PALO ALTO, Calif. — The 1,775 Stanford University undergraduates who received their degrees at Sunday morning’s commencement ceremony here paraded into the football stadium dressed as dinosaurs, astronauts, crayons, lions, 1920s flappers and Roman soldiers. It’s an annual tradition known as the Wacky Walk, a carnival of costumes that enlivens the customary uniformity of dark caps and gowns.
Mingled amid the comic and the outlandish were students bearing a more serious message: Criticism that efforts to address sexual assault at Stanford and on other college campuses across the country are still inadequate. Graduating seniors held signs reading, “Teach Your Son Not to Rape,” “Stanford Protects Rapists,” and “125 Years of Rape Culture,” an allusion to the fact that this year’s commencement was the university’s 125th.
Protest and discussion of sexual assault at Stanford was catapulted into the national media spotlight this month, after Santa Clara County Superior Court Judge Aaron Persky sentenced former Stanford student Brock Turner to six months in jail for sexual assaulting an unconscious woman outside a fraternity party in January 2015. The victim’s eloquent statement about the effects of the attack, published online, has been viewed millions of times.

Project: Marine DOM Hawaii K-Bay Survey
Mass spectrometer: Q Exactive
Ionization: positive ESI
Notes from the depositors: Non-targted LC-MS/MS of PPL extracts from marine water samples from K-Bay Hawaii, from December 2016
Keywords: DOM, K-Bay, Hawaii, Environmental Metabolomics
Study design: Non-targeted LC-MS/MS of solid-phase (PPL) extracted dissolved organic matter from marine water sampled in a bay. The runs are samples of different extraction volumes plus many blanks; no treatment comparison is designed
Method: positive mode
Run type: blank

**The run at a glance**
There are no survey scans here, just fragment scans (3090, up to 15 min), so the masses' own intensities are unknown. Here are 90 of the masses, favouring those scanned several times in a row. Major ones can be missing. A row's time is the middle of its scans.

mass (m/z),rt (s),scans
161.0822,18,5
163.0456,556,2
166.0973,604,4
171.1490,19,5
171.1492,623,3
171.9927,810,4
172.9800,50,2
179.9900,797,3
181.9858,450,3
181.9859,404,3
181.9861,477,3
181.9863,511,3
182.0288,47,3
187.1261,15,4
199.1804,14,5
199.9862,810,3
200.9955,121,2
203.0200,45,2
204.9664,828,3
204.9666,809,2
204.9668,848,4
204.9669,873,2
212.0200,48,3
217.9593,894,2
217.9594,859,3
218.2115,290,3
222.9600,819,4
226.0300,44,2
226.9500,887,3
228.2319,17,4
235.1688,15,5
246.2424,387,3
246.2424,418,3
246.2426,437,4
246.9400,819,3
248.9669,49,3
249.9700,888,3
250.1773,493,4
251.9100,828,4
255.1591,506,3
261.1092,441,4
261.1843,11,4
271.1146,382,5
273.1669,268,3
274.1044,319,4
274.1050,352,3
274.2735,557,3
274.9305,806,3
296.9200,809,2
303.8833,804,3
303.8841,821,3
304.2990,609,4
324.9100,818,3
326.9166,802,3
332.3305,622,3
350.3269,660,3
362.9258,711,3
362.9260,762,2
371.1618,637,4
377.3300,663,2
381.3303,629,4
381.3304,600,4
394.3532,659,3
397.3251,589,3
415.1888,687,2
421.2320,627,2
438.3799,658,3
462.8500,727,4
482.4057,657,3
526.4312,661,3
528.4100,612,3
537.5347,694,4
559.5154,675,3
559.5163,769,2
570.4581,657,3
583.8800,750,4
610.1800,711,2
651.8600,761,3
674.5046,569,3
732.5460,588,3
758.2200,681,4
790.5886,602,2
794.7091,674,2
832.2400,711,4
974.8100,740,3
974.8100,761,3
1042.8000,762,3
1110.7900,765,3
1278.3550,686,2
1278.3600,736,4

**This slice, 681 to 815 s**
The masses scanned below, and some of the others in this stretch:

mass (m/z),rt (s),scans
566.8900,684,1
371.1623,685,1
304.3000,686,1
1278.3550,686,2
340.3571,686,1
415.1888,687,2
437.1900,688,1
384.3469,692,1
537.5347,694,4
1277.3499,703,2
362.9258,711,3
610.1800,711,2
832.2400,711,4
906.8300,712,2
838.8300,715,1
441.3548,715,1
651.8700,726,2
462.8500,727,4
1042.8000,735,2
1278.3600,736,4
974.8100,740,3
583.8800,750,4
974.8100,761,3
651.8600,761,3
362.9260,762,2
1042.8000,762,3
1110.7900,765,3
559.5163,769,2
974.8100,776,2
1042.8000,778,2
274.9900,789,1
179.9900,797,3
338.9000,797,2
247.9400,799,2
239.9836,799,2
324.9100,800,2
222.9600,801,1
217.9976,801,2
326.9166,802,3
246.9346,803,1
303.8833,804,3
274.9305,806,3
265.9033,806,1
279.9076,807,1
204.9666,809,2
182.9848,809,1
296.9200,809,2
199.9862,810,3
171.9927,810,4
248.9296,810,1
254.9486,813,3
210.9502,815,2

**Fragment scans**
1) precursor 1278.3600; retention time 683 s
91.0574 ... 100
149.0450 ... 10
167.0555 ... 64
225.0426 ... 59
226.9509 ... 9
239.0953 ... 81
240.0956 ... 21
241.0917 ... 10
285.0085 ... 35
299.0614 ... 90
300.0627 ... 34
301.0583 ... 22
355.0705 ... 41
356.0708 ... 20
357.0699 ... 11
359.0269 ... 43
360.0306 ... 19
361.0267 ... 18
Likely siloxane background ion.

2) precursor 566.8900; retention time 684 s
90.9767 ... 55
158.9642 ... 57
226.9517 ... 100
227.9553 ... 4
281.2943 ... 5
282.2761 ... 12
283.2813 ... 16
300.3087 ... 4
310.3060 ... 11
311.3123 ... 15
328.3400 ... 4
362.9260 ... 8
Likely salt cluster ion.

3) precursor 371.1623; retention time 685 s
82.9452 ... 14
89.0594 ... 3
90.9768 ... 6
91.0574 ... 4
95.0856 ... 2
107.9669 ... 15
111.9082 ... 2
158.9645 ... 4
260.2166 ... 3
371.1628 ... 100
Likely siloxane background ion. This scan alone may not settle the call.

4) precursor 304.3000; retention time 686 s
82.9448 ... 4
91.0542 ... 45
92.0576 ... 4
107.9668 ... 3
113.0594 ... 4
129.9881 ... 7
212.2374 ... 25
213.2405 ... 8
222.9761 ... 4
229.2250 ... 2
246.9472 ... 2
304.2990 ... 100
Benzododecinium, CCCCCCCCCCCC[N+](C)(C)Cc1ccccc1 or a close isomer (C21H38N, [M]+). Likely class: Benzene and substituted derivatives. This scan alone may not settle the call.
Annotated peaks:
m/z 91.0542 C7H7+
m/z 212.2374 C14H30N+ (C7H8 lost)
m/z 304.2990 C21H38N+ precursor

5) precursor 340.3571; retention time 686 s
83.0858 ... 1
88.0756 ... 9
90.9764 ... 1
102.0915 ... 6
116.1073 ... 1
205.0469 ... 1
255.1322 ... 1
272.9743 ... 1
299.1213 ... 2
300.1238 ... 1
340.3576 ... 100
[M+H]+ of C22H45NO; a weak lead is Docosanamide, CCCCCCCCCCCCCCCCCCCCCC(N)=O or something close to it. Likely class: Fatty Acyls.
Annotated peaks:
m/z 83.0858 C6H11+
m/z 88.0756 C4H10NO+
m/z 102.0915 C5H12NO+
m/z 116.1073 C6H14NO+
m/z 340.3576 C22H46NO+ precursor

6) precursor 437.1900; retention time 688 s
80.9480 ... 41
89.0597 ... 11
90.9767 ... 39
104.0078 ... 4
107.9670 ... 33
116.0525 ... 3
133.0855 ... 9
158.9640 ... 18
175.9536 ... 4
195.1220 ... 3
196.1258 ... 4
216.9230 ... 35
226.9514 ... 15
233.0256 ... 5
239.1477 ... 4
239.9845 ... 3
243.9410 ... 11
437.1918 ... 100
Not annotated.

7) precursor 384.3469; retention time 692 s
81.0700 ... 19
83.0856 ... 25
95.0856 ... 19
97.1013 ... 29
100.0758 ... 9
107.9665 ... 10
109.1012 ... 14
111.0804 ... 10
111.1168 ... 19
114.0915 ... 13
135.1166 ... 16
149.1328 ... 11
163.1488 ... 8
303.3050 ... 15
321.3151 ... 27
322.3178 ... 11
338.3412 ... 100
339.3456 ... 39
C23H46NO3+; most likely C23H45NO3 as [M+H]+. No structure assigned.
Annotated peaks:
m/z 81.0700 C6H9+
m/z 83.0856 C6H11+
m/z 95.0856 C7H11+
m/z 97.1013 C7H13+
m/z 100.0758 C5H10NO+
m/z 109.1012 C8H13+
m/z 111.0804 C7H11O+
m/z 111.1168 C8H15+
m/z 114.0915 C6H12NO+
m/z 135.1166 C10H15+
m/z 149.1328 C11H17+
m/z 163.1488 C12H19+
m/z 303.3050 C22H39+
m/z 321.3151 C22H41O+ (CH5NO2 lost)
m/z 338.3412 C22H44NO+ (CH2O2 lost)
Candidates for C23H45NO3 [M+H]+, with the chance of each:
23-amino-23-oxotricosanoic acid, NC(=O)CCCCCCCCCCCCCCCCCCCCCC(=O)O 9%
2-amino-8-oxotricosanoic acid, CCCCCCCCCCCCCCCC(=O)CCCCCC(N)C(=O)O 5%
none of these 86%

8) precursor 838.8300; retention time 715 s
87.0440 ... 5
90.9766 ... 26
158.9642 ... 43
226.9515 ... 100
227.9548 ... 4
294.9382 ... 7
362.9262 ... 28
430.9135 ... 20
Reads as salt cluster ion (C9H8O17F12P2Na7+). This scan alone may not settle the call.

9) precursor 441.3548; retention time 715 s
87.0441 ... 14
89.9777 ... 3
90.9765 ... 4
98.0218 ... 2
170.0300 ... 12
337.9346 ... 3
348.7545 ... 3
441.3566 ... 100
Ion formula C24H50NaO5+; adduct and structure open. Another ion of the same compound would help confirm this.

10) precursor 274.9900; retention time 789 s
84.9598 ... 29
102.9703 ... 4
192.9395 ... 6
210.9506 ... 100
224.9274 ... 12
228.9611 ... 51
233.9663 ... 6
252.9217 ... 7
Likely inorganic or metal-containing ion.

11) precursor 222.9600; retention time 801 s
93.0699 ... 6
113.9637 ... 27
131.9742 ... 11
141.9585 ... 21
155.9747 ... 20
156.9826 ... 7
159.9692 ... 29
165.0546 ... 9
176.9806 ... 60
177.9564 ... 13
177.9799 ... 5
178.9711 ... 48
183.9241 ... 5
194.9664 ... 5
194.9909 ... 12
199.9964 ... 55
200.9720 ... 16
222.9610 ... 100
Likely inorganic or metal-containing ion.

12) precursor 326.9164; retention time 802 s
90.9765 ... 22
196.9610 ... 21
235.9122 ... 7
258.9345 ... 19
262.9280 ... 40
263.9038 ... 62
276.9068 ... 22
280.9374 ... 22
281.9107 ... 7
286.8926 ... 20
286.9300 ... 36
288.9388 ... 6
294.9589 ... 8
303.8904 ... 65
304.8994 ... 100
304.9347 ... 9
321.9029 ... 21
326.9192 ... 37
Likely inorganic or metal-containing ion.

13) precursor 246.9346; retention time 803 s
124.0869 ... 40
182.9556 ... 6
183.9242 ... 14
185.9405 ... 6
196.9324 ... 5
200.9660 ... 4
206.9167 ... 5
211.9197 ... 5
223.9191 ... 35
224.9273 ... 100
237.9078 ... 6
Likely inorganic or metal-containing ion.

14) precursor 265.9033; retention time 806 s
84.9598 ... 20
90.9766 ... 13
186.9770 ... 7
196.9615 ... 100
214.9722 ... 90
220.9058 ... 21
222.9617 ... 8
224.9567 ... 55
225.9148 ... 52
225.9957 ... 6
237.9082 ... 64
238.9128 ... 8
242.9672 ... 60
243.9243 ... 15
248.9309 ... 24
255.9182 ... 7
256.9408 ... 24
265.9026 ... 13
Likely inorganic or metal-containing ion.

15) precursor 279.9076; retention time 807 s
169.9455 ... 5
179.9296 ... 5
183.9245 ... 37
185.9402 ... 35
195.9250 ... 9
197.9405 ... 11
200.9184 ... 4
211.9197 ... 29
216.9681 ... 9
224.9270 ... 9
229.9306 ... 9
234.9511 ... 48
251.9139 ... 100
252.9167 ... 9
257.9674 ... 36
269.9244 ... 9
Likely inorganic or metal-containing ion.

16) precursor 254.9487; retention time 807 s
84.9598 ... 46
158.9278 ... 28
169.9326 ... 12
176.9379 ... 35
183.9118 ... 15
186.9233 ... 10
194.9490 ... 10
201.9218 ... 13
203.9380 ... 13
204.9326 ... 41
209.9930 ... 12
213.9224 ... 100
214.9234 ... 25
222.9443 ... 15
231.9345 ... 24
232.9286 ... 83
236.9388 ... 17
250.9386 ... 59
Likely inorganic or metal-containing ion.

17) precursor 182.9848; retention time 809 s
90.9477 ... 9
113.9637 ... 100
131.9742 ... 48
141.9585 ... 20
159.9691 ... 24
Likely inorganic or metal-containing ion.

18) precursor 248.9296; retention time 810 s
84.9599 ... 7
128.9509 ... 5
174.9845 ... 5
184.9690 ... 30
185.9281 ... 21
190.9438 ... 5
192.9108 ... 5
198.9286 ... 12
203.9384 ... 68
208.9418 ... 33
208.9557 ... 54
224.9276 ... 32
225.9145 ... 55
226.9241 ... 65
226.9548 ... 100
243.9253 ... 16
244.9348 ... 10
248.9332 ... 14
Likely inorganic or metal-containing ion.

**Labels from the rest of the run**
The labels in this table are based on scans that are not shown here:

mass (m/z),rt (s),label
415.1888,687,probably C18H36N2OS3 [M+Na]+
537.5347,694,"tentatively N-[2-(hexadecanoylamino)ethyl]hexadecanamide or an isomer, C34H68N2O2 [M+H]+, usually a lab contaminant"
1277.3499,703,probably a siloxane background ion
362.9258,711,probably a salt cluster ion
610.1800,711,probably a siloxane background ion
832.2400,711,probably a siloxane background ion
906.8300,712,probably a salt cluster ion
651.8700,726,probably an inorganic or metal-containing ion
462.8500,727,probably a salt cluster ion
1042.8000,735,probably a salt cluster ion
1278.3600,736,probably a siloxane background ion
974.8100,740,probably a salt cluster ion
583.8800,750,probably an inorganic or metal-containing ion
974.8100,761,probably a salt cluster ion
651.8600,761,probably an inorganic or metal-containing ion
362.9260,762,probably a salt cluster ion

Two graduating seniors, Brianne Huntsman and Jonathan Fiske, helped organize Sunday’s protest at commencement.
“We’re using momentum from this case to bring light to broader issues,” said Fiske, who earned a bachelor’s degree in earth systems. “It’s a big PR issue. Stanford likes to keep this pristine image and sweep things under the rug.”
Stanford, in official statements and news releases, has sought to shift the conversation away from Palo Alto by noting that the Turner case is just one example of a much broader national problem not unique to this elite campus. Many students argue that much more can be done at Stanford.
Jackson Beard, an international relations major from Chicago, interacts regularly with the Stanford administration in her capacity as president of the Associated Students of Stanford University (ASSU). On May 12, shortly after being elected president on a campaign platform that emphasized addressing the issue of sexual violence, Beard emailed a top Stanford official to discuss ideas for making improvements.
She said she received a response that appeared dismissive and then never heard back on her request to set up a meeting.
“It was very disheartening,” she said. “I’ve been very proud of how many students in our community feel the urgency and importance of this issue. It remains unclear to me at this point whether that same sense of urgency is shared by the higher levels of the administration.”
Beard has many suggestions on how Stanford could increase campus safety, including better lighting throughout the many dark areas on the sprawling 8,000-acre campus, additional surveillance cameras at key campus locations, making rape kits available at Stanford’s hospital or health clinic (San Jose, about a half-hour drive away, is the closest available location), increasing staff for counselors and therapists, better education, and more transparency from the administration.